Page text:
If you were the manager of a non-Sales department, you might find that some people don’t mind attending a meeting even if it doesn’t get much done. After all, it represents time away from the grindstone, a chance to relax and even — if they’re at the back of the room or the lights are out for a video presentation — catch a little nap.

But salespeople think differently. Because their paychecks depend at least in part on carrying out sales activities, they’re likely to have little patience with low-value meetings that cut into their sales time. And so the sales manager, usually the one organizing the sales meeting, has to get it right.

Two boxes to tick

The key, I think, is to find things to do at the sales meeting that (1) are intrinsically engaging and (2) give salespeople a chance to learn and/or practice important skills. It’s not good enough to think up fun activities if they don’t have a payoff in terms of skill transfer. It’s also not good enough to offer dry-as-dust training that fails to stimulate the imagination or get the attention of salespeople.

With all of that said, here are 10 ideas for sales meeting activities that tick both the excitement and the utilitarian boxes:

#1: Sell your favorite

Pick a topic – movies, books, TV shows, big moments in sports, etc. – and have each participant give their favorite in the category. Then have each person try to “sell” their favorite to the rest of the team. The exercise lets people practice formulating an effective pitch on the spot.

#2: True or false

Buyers often don’t tell the whole truth about their situation or their needs, for various reasons. To help your salespeople sharpen their nose for little deceptions, try this exercise: Each person tells two truths and one lie about themselves, and the rest of the group tries to figure out which is which.

#3: You’re good at…

Praising a buyer without resorting to transparent flattery is a skill that needs developing. In this vein, have each person in your meeting pay someone else a sincere compliment. It can be about something they’ve done in the recent past, or a positive trait they display. Bonus: Not only does this exercise build a useful skill, it helps create a positive team environment.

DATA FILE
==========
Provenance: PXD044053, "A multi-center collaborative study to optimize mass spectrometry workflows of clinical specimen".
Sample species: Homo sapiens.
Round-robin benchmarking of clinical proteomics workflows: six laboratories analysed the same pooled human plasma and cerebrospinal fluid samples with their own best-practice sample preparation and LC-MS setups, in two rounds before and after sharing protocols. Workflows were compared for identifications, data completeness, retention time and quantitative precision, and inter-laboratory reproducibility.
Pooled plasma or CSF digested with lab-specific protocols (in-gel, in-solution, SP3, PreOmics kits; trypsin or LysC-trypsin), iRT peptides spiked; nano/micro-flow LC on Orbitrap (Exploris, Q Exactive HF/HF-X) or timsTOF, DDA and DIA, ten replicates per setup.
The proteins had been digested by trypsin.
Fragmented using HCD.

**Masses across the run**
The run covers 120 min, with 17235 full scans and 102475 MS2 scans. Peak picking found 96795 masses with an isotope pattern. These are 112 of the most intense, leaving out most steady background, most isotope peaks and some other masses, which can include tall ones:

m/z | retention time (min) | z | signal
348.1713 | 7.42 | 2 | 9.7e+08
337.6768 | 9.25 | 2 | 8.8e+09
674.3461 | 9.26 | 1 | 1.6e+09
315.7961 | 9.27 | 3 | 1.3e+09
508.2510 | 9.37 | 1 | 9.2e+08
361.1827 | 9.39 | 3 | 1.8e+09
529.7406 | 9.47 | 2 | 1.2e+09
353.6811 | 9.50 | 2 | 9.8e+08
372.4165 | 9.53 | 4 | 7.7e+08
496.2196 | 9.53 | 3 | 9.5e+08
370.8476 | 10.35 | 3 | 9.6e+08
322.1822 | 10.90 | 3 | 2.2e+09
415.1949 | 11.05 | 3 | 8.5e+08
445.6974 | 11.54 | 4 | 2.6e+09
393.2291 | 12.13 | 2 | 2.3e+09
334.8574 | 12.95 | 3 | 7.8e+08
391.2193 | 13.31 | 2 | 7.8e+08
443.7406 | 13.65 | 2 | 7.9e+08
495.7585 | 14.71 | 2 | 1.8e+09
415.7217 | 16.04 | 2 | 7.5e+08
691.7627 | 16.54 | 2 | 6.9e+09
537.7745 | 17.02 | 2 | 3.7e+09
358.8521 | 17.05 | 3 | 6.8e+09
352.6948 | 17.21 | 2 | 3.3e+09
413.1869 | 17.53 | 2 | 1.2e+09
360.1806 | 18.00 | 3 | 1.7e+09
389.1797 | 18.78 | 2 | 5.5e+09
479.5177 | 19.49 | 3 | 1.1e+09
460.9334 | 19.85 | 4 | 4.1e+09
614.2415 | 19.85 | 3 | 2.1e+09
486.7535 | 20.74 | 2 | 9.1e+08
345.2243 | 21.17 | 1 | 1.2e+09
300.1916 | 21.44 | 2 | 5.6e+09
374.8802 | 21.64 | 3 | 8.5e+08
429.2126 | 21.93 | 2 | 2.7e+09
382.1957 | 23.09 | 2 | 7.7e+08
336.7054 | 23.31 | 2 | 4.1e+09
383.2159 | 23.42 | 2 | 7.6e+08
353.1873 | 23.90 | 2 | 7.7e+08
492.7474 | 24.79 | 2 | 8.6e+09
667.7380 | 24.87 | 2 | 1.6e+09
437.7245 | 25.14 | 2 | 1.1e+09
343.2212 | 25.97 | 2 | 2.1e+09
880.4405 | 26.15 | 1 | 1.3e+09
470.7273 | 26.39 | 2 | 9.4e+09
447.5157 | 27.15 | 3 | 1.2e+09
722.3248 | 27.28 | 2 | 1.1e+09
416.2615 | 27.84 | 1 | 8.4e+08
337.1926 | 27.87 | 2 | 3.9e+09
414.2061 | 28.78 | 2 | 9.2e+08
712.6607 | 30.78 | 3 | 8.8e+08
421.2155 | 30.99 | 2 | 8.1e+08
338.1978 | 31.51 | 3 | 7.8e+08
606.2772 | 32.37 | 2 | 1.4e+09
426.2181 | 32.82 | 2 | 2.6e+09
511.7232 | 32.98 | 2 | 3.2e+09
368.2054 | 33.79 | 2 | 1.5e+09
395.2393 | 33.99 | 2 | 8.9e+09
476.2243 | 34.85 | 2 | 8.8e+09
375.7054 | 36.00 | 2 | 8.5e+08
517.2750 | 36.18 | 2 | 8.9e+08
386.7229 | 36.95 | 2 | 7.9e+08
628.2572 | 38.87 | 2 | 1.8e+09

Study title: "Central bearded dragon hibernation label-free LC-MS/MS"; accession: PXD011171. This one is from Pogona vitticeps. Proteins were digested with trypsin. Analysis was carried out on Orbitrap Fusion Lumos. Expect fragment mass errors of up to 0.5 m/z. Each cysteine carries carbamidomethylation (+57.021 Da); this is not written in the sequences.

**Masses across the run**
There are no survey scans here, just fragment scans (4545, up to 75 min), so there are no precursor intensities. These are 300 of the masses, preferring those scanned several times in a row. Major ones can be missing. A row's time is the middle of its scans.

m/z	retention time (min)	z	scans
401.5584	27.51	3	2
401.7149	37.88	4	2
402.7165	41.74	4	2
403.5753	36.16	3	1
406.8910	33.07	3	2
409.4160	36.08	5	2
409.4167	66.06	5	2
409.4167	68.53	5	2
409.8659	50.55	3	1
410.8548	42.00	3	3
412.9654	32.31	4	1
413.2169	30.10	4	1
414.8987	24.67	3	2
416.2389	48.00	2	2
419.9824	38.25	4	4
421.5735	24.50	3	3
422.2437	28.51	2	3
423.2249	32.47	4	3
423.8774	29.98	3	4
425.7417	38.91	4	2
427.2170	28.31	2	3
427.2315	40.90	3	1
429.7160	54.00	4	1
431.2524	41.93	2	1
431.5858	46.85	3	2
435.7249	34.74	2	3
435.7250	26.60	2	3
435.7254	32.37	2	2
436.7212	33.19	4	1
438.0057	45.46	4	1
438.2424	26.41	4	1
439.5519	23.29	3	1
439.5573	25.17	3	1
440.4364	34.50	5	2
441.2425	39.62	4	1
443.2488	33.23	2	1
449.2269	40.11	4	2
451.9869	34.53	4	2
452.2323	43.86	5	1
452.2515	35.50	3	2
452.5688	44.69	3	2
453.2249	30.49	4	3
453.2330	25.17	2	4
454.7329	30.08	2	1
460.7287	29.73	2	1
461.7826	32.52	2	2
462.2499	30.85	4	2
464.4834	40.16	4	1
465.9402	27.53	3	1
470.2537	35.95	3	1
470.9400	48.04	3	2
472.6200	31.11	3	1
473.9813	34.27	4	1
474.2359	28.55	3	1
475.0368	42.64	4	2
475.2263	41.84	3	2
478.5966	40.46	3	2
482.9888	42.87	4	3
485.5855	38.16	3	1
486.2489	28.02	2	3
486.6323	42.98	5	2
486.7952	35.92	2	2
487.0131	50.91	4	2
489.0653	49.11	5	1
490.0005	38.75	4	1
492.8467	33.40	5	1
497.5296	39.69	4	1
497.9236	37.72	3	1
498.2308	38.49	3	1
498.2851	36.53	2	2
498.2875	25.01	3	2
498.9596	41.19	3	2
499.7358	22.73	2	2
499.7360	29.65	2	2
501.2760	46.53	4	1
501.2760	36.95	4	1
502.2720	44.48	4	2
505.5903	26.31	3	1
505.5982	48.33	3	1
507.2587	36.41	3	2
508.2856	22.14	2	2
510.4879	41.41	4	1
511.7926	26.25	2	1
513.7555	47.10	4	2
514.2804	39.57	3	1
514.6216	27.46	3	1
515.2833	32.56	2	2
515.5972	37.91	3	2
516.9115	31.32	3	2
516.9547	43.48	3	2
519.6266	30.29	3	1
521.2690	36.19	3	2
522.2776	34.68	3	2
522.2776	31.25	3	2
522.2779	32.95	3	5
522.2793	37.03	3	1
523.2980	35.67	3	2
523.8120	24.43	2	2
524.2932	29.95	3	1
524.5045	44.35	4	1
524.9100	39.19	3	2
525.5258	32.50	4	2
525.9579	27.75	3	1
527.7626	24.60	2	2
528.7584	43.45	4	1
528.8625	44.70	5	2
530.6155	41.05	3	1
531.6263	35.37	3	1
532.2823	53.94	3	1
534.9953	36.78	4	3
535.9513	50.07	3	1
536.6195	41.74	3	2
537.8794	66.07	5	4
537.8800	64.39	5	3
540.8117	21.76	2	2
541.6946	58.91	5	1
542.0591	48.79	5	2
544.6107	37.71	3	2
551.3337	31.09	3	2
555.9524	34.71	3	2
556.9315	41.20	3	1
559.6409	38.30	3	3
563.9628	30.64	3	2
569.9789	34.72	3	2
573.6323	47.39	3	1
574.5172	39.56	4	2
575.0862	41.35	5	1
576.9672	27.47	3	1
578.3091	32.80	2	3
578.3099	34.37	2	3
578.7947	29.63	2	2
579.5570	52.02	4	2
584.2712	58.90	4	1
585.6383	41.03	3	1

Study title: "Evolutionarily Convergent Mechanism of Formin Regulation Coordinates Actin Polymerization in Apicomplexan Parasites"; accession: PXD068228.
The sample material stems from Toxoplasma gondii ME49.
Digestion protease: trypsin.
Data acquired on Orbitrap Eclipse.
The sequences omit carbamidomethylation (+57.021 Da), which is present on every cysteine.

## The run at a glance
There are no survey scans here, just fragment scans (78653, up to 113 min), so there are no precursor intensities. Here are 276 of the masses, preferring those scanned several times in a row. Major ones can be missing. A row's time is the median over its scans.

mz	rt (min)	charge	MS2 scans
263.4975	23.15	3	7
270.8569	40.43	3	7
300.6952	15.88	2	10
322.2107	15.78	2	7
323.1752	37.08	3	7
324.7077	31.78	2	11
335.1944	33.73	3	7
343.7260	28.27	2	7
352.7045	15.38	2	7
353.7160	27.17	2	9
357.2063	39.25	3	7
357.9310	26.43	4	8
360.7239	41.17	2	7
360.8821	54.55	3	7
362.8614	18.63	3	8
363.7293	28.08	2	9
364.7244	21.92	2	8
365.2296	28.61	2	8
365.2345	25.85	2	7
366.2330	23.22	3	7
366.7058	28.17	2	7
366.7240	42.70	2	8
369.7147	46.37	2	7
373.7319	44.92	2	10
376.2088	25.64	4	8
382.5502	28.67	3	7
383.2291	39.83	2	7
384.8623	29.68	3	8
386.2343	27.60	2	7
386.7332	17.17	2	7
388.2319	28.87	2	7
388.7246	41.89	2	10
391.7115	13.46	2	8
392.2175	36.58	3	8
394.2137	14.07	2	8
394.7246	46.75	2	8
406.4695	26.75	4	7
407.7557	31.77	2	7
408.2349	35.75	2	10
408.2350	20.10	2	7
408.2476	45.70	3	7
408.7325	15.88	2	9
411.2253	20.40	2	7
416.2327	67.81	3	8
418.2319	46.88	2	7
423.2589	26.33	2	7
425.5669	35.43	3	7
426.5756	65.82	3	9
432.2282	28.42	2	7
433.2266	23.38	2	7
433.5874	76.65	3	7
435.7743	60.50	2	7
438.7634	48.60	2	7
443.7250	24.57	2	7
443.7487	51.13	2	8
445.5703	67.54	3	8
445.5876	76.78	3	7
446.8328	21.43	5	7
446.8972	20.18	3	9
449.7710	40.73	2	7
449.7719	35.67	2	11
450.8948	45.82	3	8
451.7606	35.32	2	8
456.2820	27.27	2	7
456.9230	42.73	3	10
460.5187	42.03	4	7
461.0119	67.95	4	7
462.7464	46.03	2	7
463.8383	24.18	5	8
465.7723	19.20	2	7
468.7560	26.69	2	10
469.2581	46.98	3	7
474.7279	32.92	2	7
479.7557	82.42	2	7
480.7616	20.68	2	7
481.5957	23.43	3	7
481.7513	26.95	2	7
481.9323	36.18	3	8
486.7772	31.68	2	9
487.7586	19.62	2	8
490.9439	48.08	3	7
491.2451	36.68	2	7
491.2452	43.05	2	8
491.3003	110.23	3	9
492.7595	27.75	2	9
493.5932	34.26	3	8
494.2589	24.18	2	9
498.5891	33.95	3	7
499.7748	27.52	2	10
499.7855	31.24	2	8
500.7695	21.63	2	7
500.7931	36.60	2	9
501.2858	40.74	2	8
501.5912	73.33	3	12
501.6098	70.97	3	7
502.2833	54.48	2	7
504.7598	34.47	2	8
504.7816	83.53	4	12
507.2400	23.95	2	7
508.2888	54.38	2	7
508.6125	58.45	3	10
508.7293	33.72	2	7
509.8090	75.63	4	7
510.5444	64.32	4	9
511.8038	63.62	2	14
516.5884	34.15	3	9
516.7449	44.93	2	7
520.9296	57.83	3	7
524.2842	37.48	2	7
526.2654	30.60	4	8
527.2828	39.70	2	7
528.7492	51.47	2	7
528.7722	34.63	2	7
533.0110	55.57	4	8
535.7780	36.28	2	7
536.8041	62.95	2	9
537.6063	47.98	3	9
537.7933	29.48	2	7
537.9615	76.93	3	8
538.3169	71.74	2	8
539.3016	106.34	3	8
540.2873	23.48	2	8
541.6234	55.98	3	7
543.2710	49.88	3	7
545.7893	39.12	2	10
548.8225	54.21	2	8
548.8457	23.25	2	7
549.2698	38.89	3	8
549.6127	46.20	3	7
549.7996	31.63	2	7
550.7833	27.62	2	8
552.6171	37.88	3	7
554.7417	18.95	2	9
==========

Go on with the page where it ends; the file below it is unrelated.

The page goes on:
#4: Who am I?

Before approaching a new prospect, a salesperson needs to know something about them and their business. To drive this fact home, divide meeting participants into groups of two or three and have each group come up with 10 or so avenues, on- and offline, for prospect research.

#5: Appropriate rapport building

This exercise builds off #4.  Each participant makes a list of information they’ve dug up about a new, fictional prospect. This might include alma mater, sports teams supported, clubs, marital/family status, socio-political interests, seniority with the company, list of jobs held, etc. Then do partnered role-plays where each person tries to use one piece of information to build rapport with the “prospect,” without making the latter feel they’ve been stalked.

#6: 30-second commercial

Have each attendee write and read aloud a 30-second script, suitable for a broadcast commercial, about your company, your team or a product. It’s a good exercise to focus your reps’ minds. Also, it will let you know if there are any misconceptions or gaps in their understanding of what you do and sell.

#7: Success story

Reps bring in an example of how they overcame an obstacle to make a sale. Pre-assign one or two people to do this, so you’re not putting them too much on the spot. Success stories motivate and also convey new information about how to handle objections and snags.

#8: Worst customer

Describing a “buyer from hell” provides reps a chance to vent. It also gives their colleagues and manager an opportunity to point out where a rep might have done something better or different to defuse a tough situation.

#9: Boxes

Salespeople need to be able to ask probing questions to elicit information about buyers’ needs. Participants each get a box with a random item inside, then pair off. Each player has 5 closed-end questions – “Is it made of plastic?” “Is it bigger than a wristwatch?” – to guess what’s in their partner’s box. If they don’t get it, they can ask 3 open-ended questions – “How might you use this object in an office?” “What emotions does the object elicit?”

#10: Notice one thing

Building rapport with a new prospect may depend on observing something about them or their environment that naturally sparks conversation. To drill reps on this, have each person notice one thing about the person next to him/her – like a tie bearing a college emblem or a keychain with an automobile logo tag – and ask a question about it. Then reverse the process so that everybody gets one question. Review the kinds of information elicited and the conversations that resulted.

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